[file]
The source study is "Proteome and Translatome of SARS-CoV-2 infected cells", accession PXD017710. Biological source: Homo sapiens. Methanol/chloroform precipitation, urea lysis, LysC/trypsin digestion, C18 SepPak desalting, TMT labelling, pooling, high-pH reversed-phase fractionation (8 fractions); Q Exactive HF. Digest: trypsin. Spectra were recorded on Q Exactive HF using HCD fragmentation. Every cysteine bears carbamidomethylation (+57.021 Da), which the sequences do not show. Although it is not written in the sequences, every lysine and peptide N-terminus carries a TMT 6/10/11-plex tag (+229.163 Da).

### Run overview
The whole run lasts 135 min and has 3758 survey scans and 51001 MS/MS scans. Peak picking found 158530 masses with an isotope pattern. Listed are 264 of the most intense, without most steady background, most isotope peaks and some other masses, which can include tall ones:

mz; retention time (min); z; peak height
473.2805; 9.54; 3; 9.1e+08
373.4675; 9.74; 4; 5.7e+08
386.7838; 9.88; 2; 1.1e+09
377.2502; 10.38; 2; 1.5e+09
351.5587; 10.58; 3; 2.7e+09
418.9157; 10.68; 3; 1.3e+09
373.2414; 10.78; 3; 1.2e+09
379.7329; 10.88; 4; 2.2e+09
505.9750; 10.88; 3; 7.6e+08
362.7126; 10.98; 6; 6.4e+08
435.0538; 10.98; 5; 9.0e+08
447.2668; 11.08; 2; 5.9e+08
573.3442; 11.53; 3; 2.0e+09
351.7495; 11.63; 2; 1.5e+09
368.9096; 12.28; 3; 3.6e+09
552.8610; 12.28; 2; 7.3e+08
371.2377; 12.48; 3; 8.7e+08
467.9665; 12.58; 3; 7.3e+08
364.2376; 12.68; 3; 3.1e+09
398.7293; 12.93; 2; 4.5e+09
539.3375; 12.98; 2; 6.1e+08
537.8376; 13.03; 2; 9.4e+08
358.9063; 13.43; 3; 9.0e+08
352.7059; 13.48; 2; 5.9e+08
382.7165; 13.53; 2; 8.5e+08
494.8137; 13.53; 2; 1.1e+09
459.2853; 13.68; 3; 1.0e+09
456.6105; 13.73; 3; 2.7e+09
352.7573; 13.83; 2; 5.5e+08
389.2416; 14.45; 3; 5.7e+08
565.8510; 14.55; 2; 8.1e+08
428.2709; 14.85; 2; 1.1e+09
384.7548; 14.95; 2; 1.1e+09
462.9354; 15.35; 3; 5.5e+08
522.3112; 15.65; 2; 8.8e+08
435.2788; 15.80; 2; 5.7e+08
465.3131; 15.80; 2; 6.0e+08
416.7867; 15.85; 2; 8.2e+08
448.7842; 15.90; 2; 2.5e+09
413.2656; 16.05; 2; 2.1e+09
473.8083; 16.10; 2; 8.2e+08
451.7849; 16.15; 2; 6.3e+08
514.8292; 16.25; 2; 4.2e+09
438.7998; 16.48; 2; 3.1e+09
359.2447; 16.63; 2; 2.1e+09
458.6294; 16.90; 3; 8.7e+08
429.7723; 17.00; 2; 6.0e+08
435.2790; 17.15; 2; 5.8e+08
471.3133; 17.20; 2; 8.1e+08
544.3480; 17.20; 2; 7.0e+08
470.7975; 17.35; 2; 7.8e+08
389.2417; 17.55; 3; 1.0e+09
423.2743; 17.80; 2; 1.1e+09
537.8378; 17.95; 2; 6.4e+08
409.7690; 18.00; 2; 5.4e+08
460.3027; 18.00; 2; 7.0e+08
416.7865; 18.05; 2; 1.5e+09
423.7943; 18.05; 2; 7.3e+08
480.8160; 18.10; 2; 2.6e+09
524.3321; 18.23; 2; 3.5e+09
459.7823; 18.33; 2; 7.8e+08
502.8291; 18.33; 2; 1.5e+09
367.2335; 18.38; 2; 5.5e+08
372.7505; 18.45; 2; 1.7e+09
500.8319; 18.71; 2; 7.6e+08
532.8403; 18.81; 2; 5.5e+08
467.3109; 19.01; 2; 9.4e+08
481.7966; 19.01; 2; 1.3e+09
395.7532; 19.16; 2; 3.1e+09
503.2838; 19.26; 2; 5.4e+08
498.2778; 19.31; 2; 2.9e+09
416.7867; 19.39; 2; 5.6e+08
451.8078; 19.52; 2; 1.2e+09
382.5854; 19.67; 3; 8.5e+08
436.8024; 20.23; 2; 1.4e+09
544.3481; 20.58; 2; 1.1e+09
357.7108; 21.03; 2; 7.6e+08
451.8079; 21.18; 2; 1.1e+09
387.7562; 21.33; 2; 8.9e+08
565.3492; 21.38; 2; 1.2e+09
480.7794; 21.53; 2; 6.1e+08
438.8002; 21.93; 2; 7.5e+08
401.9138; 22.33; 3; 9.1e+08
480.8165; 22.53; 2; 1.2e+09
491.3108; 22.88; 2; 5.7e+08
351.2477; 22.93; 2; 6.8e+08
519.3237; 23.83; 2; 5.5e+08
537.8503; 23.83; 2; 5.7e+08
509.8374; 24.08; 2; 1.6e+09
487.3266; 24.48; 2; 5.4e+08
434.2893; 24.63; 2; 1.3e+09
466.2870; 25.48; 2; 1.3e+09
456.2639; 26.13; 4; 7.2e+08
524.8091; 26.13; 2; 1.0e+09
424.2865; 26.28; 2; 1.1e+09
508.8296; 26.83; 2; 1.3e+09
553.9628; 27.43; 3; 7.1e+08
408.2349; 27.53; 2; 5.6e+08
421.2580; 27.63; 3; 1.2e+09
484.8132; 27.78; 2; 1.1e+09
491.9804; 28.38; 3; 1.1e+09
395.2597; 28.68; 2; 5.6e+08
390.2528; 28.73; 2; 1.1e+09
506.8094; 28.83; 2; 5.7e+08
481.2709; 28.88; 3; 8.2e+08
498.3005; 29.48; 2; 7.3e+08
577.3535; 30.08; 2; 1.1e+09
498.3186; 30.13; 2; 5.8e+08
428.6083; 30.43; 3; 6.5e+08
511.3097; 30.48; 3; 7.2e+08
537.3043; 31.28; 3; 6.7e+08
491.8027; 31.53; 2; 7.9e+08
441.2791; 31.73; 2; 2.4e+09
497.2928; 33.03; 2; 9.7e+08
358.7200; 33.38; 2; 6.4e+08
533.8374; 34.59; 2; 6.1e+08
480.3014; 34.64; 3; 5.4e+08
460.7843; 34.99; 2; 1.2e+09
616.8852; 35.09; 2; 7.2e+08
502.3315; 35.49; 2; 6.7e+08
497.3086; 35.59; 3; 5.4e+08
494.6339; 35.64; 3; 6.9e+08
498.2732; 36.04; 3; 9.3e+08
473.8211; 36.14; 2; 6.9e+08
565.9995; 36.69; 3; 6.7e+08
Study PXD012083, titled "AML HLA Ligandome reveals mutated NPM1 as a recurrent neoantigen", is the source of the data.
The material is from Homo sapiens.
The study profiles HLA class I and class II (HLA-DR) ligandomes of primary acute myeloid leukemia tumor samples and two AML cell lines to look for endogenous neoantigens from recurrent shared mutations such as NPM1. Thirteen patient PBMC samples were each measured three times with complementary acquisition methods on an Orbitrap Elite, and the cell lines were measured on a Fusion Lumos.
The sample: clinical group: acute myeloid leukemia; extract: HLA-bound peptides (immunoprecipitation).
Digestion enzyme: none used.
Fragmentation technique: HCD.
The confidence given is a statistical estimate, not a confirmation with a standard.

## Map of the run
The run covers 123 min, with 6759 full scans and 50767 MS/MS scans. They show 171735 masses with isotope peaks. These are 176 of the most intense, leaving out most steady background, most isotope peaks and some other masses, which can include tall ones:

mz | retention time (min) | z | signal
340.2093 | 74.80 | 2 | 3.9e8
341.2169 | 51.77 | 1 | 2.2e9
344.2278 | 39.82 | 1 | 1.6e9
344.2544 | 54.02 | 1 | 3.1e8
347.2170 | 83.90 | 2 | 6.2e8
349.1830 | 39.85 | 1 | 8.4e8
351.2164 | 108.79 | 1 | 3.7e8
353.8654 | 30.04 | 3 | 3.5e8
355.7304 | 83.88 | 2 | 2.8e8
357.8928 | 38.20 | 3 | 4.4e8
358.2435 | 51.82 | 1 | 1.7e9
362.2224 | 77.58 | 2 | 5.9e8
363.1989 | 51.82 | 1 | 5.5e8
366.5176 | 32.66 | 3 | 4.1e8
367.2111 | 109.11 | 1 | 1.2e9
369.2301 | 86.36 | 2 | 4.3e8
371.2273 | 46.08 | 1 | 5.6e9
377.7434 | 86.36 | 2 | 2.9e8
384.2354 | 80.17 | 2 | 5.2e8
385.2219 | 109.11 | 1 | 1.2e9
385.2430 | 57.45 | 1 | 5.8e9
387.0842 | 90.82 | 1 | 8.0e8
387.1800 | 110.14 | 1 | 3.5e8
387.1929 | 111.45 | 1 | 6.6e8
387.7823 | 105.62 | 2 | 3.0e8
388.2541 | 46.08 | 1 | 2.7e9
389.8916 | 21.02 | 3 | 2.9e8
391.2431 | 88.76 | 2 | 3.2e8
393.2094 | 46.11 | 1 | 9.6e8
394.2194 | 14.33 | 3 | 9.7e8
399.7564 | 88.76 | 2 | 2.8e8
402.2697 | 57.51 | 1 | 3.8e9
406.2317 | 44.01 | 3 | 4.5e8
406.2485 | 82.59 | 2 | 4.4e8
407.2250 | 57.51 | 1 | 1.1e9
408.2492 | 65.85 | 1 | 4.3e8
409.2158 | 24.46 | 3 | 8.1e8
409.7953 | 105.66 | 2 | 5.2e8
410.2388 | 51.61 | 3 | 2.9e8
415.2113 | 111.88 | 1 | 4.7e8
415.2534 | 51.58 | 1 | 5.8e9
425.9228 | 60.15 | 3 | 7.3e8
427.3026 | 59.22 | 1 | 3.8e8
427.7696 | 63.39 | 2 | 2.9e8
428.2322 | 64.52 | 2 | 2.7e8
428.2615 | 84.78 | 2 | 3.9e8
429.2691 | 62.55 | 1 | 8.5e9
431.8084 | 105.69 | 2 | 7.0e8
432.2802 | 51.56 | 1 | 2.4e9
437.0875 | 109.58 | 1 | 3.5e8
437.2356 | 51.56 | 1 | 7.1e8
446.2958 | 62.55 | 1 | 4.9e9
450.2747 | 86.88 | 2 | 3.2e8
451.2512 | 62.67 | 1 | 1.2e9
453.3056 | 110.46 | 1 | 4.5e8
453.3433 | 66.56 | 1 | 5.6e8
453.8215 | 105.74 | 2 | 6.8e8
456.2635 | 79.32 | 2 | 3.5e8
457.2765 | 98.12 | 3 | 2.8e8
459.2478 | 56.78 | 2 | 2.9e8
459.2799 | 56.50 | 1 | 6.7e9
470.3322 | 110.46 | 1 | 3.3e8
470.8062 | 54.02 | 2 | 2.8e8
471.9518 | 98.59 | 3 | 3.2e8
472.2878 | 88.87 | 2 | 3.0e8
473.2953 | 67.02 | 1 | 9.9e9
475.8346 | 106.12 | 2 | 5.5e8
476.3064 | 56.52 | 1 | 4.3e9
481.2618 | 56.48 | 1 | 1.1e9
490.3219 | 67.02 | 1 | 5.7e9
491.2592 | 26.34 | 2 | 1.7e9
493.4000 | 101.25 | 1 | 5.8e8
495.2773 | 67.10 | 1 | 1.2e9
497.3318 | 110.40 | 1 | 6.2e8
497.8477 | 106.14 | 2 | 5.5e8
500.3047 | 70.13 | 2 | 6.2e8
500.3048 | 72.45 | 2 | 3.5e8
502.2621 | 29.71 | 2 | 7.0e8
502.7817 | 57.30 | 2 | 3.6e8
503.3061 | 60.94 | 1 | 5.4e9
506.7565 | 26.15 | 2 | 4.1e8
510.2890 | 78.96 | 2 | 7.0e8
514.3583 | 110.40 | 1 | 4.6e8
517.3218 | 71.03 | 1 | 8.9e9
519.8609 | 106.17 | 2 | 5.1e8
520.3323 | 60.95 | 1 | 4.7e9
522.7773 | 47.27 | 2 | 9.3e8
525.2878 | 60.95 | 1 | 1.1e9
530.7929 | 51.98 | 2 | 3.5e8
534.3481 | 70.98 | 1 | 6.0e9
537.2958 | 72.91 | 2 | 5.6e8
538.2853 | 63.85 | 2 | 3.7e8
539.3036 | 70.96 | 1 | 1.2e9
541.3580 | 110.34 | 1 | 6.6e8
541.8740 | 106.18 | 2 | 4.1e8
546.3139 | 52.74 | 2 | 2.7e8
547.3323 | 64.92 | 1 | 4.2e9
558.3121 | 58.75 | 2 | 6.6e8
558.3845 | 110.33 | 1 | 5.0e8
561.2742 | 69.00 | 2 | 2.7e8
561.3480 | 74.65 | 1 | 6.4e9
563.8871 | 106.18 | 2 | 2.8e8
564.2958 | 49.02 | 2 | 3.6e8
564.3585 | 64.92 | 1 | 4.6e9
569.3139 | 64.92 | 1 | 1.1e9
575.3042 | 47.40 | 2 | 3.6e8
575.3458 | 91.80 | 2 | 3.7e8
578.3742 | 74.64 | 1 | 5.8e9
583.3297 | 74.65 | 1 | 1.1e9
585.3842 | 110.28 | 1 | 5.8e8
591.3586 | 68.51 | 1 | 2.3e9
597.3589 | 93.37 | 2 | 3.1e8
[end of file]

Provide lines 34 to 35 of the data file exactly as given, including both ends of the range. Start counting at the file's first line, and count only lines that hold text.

389.2416; 14.45; 3; 5.7e+08
565.8510; 14.55; 2; 8.1e+08